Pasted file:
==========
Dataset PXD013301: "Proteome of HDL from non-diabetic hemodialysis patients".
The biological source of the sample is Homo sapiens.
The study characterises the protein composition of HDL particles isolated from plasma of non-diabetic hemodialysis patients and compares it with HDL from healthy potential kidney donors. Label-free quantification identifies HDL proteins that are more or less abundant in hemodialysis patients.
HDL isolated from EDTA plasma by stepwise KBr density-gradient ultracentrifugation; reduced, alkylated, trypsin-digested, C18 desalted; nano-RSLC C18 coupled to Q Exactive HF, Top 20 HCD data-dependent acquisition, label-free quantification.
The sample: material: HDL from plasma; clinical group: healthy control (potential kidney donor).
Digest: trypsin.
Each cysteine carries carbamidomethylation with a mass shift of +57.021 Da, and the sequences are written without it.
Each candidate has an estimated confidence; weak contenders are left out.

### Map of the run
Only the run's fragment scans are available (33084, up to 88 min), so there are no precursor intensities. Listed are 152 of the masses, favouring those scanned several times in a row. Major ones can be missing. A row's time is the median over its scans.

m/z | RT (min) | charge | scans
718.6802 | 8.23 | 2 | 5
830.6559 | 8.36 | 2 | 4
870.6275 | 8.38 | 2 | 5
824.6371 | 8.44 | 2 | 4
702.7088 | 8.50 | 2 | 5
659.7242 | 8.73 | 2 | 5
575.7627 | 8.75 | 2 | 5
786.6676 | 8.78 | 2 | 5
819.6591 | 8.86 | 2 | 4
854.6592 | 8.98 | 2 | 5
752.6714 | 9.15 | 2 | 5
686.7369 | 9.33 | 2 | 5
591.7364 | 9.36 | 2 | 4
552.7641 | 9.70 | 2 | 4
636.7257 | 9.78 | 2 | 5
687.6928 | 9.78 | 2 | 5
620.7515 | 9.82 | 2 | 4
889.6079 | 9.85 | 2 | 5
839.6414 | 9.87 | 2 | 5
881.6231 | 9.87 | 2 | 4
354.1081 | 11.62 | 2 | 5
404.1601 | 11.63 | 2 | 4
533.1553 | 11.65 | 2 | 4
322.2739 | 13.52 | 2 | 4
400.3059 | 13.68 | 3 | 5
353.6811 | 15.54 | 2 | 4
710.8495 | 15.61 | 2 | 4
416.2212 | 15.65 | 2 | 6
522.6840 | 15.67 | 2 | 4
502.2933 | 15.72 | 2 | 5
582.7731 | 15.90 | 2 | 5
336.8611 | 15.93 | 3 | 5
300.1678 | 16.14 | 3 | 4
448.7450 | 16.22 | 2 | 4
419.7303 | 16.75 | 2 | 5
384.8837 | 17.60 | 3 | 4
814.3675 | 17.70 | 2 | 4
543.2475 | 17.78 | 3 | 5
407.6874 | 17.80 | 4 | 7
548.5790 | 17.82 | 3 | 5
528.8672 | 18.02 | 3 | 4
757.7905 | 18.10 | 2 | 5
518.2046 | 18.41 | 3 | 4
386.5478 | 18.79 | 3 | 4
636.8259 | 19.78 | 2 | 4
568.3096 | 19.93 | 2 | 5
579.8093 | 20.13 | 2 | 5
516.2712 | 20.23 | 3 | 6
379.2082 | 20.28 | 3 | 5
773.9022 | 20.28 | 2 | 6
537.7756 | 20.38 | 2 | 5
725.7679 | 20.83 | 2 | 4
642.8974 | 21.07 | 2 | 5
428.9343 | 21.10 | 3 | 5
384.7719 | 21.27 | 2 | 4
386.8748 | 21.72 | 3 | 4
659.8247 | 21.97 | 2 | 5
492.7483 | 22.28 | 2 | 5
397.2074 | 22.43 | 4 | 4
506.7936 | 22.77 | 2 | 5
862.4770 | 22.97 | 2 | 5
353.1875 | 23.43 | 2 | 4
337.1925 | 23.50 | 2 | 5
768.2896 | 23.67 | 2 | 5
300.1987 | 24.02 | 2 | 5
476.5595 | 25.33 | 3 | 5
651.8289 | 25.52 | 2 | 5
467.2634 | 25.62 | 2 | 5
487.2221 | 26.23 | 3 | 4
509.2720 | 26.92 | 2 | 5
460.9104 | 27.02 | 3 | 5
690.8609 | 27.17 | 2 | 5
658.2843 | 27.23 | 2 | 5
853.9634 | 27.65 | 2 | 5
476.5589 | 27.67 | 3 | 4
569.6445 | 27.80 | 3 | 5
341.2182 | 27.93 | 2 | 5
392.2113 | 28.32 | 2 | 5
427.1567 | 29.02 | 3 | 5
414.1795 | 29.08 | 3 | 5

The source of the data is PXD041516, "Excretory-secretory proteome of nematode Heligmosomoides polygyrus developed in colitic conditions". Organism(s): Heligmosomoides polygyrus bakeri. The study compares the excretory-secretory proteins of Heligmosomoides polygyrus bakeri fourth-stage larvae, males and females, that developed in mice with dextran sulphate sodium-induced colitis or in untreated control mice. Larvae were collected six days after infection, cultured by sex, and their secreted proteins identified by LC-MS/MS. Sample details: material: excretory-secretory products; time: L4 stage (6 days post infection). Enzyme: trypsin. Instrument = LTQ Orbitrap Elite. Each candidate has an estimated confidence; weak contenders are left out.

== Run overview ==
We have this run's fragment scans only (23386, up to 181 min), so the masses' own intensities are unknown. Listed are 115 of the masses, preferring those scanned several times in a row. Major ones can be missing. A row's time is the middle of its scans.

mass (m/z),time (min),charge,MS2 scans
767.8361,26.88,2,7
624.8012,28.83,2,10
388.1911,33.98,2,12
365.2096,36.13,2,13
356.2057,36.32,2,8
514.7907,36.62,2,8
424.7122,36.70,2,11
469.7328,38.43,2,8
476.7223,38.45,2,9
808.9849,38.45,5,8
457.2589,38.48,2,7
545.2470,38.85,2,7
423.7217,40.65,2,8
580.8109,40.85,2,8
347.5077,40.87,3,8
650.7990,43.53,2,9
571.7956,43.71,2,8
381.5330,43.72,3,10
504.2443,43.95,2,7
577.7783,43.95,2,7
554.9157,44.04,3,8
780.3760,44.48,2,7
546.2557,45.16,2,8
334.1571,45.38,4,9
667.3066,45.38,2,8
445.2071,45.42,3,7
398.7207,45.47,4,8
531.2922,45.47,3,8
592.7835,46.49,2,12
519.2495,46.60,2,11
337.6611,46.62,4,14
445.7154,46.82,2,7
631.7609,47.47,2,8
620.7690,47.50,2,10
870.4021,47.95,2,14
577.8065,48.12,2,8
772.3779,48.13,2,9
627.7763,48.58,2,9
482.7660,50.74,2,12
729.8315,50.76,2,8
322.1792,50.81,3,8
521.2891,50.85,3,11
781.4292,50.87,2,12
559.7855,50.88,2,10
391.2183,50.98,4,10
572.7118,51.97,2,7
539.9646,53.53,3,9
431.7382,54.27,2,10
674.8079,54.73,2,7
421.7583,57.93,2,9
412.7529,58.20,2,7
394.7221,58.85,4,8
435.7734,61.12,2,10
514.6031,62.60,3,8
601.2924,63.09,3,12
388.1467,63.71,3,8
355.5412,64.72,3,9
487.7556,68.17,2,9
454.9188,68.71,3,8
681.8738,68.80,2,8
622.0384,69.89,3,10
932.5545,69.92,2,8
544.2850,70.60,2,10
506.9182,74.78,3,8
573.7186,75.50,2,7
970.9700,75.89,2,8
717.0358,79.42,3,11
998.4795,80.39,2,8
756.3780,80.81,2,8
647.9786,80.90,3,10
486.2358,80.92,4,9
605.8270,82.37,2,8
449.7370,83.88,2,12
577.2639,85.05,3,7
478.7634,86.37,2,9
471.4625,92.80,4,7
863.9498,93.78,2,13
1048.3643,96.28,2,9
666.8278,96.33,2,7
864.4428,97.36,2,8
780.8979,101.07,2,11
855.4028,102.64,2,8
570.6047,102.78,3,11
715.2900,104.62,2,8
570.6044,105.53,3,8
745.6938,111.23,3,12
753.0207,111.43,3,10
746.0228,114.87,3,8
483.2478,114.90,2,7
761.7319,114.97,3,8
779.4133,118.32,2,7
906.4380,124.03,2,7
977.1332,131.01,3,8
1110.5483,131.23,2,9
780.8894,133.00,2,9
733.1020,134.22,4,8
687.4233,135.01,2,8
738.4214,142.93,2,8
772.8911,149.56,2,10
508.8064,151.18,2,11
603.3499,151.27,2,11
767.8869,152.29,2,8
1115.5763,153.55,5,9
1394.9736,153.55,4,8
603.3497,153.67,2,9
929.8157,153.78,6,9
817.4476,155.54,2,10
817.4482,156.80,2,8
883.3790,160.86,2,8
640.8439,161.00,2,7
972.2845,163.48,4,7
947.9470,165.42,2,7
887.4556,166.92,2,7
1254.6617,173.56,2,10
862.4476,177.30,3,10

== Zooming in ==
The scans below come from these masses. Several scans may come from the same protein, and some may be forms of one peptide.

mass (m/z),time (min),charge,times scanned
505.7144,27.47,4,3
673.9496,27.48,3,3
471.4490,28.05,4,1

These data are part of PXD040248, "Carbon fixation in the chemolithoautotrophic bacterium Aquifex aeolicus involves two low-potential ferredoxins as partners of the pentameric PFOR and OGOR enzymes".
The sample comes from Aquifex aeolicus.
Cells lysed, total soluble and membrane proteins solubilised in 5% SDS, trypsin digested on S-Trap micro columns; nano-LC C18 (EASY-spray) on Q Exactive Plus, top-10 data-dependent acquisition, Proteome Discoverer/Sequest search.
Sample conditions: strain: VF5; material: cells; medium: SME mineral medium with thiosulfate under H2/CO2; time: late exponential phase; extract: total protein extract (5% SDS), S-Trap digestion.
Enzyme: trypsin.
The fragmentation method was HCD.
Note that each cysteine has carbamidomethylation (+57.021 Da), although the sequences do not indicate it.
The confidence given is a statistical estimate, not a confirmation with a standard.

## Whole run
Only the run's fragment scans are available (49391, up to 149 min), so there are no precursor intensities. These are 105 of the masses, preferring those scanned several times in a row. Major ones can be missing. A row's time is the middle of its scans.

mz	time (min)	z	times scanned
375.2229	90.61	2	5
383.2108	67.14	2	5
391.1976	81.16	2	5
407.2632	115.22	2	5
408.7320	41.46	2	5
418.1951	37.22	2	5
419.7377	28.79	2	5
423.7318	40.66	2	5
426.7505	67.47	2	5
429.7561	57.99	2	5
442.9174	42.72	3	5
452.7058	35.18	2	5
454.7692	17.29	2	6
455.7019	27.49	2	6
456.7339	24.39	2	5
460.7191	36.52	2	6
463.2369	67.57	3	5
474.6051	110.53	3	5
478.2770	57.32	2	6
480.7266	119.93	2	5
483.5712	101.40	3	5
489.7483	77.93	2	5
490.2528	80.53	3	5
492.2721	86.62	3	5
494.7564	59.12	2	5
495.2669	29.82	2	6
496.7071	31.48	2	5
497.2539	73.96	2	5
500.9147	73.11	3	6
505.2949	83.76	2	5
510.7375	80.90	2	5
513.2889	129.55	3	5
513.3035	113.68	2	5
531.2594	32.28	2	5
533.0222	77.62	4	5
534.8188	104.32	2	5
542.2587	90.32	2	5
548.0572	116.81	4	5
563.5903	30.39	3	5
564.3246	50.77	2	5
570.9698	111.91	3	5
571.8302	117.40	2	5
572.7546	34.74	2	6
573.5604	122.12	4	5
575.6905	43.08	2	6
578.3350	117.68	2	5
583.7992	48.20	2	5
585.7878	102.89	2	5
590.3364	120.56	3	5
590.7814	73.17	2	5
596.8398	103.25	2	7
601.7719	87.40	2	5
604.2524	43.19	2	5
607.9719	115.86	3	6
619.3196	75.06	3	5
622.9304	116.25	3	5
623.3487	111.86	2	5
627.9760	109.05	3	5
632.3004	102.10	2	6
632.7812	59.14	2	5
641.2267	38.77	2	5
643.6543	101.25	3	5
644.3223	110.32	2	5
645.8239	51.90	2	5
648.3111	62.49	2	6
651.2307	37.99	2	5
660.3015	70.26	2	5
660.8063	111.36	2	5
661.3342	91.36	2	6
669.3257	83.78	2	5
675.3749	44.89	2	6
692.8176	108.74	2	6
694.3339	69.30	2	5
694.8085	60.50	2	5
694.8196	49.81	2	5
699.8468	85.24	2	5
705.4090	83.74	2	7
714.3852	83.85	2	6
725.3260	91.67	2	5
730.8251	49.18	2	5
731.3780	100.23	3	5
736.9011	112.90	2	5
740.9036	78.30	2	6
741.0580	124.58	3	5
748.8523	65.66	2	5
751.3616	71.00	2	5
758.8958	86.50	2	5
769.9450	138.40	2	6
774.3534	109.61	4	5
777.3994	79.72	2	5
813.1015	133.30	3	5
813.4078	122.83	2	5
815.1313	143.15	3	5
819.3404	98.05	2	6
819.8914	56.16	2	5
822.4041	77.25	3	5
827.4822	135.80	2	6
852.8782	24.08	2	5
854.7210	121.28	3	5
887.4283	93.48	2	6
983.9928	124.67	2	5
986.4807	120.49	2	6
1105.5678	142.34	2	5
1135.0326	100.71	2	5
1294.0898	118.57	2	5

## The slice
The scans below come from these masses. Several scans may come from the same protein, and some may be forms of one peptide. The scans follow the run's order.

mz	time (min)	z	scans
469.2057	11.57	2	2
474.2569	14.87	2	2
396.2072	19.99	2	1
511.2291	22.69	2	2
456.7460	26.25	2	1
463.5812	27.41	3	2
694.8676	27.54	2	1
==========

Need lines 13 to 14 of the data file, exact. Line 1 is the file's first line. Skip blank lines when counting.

830.6559 | 8.36 | 2 | 4
870.6275 | 8.38 | 2 | 5